MN: It doesn’t seem like I’m successful. Of course I’m just an average guy. As a writer, even though I’ve had this success, it’s not real because I’m just in my house. I remember a guy text messaged me from New Hampshire and said “I’m sitting in a Barnes & Noble store reading your book and you’ve got a fan now” and I had a friend who was displaced from Hurricane Katrina and she was like “I’m in Seattle and I saw your book at Barnes & Noble.” That isn’t real to me. I remember calling New York (bookstores) and I would ask them for my book and I would say who’s the author and they would say my name and I’d be like wow! Then they’d ask would you like me to hold it for you and I’d be like no. What I’m trying to say is I wasn’t there for any of that so it’s like I don’t see the success. If you’re an actor and you get done with a play and you get a big applause then the success seems more tangible, but it’s intangible because it’s all just stuff people are telling me. Like if I had the money to fly around to every major city in the country and to pull out my book and go wow look at where it ended up, that would be more real to me.

CC: You write some pretty honest, raw things touching on topics that most are not as inclined to open up about, let alone share with the world. When you were writing, did you ever worry about the reception of that honesty by other people? More particularly, how did you feel about your mom reading those sexually raw and blunt poems?

MN: Actually it happened the exact opposite way. I mean I wrote about these things because this was just my voice as a writer and it was poetic to me as a writer. Then came the huge fear of how are people going to react to this.  It was like jumping off of a bridge.
My mom is very supportive. …. It’s not like we read the book aloud to each other… There’s a lot of heavy stuff in the book. Complete strangers have a difficult time reading it. I’ve had people say I’ll read it when I’m emotionally stronger or they had to sit the book down and then pick it back up later. I don’t guess I’ve ever discussed all the specifics with my family about my writing and everything in my book, but they’ve experienced all the stuff just like me and you have. They’re people too.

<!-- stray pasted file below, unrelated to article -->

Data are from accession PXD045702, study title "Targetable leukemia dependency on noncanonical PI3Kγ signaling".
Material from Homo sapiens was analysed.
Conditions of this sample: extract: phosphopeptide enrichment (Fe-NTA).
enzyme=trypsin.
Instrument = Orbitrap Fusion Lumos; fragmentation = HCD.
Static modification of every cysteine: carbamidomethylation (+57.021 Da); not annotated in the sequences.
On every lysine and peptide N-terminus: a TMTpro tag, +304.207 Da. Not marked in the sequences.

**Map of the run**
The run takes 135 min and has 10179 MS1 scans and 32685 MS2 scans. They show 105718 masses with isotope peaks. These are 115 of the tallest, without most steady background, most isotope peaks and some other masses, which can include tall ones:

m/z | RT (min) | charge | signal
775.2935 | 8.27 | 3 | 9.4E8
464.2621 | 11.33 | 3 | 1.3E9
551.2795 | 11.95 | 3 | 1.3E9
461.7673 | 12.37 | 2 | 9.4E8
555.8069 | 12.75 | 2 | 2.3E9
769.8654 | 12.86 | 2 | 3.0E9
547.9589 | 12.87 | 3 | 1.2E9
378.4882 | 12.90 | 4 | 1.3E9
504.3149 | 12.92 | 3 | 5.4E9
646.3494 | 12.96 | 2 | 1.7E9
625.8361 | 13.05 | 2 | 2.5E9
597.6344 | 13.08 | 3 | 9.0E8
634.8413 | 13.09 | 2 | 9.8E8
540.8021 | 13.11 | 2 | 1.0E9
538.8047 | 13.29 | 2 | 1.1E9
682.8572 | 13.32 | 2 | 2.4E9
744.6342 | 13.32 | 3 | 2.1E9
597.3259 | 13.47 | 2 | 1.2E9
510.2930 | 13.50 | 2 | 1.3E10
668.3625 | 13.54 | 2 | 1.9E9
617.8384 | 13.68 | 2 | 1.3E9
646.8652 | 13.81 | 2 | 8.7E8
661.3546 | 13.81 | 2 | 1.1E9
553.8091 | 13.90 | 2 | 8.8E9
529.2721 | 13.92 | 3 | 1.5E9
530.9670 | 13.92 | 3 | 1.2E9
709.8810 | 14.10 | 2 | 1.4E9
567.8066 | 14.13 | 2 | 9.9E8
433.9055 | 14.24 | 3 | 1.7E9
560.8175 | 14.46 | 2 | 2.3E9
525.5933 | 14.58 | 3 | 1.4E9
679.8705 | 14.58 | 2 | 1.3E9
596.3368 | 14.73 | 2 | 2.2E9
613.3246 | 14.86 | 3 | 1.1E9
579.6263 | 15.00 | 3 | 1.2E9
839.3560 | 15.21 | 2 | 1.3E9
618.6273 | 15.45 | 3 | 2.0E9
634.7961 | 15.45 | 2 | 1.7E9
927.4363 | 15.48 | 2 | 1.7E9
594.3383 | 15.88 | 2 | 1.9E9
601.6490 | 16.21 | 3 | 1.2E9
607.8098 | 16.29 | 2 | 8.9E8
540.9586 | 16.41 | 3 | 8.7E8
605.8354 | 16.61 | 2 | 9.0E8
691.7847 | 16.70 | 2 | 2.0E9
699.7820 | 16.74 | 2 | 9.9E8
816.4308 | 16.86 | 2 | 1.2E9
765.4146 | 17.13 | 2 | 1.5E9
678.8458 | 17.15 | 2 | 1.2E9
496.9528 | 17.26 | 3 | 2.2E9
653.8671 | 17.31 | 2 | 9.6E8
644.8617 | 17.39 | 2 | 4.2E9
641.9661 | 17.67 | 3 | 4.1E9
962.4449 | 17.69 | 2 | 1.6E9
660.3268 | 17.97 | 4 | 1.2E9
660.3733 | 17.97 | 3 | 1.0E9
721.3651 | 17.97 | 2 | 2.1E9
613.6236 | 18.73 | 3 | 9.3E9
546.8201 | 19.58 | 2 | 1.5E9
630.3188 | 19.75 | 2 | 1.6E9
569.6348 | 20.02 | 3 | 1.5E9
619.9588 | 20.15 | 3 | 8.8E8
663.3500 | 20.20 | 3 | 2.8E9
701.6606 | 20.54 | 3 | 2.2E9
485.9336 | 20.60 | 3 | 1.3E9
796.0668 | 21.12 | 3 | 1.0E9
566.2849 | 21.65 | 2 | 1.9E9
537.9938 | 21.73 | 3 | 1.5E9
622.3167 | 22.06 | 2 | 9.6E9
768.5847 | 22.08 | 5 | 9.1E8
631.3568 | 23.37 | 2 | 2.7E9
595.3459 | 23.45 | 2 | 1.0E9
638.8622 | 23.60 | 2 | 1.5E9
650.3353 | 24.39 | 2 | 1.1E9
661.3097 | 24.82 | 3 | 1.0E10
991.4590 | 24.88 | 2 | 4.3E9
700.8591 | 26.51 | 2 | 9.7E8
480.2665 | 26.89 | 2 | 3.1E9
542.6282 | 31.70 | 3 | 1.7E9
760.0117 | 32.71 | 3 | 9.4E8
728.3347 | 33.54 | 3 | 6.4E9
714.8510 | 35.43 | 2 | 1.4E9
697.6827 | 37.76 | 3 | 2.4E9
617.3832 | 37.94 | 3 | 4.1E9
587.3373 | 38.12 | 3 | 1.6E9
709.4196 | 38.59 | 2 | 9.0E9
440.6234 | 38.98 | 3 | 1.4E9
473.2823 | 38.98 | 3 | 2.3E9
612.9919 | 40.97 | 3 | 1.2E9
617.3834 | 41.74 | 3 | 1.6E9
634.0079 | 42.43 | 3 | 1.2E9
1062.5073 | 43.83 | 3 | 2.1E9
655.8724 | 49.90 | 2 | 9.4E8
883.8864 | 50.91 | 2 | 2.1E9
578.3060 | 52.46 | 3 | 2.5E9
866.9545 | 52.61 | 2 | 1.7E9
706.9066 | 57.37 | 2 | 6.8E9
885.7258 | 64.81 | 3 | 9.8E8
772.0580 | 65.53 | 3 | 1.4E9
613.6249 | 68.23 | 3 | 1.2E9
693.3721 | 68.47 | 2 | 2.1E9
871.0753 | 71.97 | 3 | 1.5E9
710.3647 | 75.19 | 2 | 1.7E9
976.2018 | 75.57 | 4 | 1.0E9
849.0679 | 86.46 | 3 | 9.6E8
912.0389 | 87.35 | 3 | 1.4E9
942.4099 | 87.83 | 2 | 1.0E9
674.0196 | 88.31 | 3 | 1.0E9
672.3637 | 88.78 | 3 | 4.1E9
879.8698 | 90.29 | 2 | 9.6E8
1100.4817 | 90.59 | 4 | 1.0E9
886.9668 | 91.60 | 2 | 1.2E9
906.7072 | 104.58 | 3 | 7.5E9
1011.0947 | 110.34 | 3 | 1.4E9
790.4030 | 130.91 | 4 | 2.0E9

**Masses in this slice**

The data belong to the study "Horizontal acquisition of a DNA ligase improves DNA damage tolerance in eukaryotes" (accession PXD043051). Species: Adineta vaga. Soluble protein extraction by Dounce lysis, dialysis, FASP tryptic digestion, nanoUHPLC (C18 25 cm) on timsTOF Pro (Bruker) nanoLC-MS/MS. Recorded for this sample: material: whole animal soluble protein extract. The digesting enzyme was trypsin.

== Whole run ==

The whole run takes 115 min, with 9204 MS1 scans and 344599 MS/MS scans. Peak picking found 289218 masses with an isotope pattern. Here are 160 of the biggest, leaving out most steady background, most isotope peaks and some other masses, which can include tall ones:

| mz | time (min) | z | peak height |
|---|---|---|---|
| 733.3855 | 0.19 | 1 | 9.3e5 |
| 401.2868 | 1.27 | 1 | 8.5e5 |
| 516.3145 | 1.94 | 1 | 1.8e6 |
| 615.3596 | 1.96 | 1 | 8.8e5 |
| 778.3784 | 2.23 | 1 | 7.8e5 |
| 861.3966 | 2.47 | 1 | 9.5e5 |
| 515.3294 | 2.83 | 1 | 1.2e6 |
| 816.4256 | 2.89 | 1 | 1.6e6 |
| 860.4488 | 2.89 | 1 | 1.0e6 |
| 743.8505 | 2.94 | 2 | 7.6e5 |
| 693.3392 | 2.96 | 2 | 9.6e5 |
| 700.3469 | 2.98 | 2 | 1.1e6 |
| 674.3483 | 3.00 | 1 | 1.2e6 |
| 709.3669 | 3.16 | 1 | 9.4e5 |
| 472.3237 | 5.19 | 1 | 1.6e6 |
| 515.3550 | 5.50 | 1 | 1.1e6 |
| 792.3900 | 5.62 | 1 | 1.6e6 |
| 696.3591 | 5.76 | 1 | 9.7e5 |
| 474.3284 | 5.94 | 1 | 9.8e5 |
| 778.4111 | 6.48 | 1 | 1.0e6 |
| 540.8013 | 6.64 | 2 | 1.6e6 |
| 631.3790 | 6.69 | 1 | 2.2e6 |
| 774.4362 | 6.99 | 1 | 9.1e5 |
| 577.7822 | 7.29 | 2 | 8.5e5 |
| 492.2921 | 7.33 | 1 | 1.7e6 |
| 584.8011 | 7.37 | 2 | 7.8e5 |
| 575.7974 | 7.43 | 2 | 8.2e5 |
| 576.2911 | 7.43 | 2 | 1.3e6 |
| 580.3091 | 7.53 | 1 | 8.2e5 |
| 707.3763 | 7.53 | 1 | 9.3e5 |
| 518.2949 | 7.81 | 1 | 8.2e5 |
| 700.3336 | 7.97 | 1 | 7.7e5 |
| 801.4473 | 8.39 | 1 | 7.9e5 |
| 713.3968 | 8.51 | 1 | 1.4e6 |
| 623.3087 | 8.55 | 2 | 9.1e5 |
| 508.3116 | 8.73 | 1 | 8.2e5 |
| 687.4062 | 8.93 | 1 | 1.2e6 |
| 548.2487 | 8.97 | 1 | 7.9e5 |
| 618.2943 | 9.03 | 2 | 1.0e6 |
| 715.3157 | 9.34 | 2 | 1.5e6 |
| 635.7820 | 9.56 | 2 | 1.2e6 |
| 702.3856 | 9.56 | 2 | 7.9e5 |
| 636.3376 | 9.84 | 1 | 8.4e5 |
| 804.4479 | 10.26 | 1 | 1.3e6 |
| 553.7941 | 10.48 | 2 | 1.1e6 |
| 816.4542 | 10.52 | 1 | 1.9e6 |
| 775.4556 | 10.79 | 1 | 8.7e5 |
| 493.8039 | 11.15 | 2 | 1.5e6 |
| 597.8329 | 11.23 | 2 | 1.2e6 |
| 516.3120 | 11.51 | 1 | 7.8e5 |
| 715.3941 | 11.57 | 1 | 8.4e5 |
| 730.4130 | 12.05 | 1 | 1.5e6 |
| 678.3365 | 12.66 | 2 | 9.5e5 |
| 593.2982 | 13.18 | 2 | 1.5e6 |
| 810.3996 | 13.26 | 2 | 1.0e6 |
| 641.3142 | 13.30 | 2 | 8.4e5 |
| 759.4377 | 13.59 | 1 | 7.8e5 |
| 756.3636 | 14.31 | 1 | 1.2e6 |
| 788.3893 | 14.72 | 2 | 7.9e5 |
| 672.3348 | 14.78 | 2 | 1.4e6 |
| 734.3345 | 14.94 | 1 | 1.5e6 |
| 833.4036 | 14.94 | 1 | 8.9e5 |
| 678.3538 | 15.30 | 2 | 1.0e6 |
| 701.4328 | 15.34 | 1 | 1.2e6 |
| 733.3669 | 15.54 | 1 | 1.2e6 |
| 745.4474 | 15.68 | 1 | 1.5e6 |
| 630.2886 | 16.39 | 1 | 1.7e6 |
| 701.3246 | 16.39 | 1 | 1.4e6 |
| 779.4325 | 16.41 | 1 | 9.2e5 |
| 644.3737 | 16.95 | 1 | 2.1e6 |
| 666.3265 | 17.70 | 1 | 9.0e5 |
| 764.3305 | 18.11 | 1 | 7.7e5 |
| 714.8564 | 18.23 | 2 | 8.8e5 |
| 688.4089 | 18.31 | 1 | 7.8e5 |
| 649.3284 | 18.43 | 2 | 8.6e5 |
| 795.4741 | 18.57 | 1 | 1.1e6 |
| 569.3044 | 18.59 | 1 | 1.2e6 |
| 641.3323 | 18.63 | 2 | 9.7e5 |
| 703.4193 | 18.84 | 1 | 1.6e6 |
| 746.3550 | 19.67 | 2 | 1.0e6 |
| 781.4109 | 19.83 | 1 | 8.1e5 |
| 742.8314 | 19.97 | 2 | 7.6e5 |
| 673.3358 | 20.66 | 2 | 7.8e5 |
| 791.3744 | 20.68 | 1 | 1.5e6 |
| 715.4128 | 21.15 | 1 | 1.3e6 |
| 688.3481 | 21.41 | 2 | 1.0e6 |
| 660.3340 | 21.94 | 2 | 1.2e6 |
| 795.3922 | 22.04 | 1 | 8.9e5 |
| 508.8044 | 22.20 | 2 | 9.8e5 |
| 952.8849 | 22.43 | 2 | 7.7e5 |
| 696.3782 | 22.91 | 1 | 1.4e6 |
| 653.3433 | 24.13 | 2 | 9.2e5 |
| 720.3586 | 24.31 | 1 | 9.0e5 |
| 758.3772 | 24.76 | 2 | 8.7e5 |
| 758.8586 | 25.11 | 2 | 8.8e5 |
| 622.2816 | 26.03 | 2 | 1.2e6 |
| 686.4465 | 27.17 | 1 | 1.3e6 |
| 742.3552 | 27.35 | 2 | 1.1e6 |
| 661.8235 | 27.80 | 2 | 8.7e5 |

CC: You also share about your depression, suicidal feelings, and general low points in your life. It was so relatable and really struck a chord within me regarding my own dark times. Was your family aware that you suffered through such severe downs before the book came out, or did reading it open a whole new light into who you were?

MN: They were aware of that before. They knew that I had struggled. They were most concerned that I was so hungry the whole time I was living in New Orleans. They didn’t realize I was struggling so much as far as that goes. There are a few poems I write about having a tough time, and I did have a really tough time. As far as me struggling, my depression and all that, I’ve always been pretty close to my family so they were aware of that. Sometimes very close by whenever I’m feeling that bad. Some of my journal entries included them physically being there when I was feeling that bad.

CC: With all the poems you write that show your hurt with women-- do you think that potential girlfriends look at that and are intimidated by that, like they might not want to be your next poem?

MN: Yeah, I can address that because I’ve had lots of girlfriends since 2004 when I published my first book. I have had a few girlfriends say I don’t want one of those poems written about me, that sort of thing, and I would go ok well then do the right thing and don’t do some of those things, but I would also say, and this is a good time to interject this, I write based on experience, but I also write based on observation and also what I create. I don’t like it when people so much assume I’m just some angsty teenager just writing in my journal about my crappy feelings. My poems are layered. Some of them are based on how I see the world. Sometimes it’s more of a creation. Some are completely autobiographical from the first word to the last and then others are a combination.
I think that there are a lot of people attracted to my work because it is honest, it is passionate, it is real. I don’t think it has affected any of my relationships in a negative way. I can’t say I wasn’t afraid of that when I first wrote it, but then also remember that these books are just snapshots, it’s not like my manifesto on relationships or on the world. It doesn’t chronicle the relationships I’ve had. I’ve had a number of relationships that ended well and one’s that I’m still friends with.

CC: Who and/or what inspires you most in your writing?

MN: When you asked me what inspired me I was going to say people like you. I’ll look at reviews on the internet or read fan mail and it also consoles me because I’ve been through this heavy stuff too so it makes me feel like I’m not alone to hear other people have struggled too.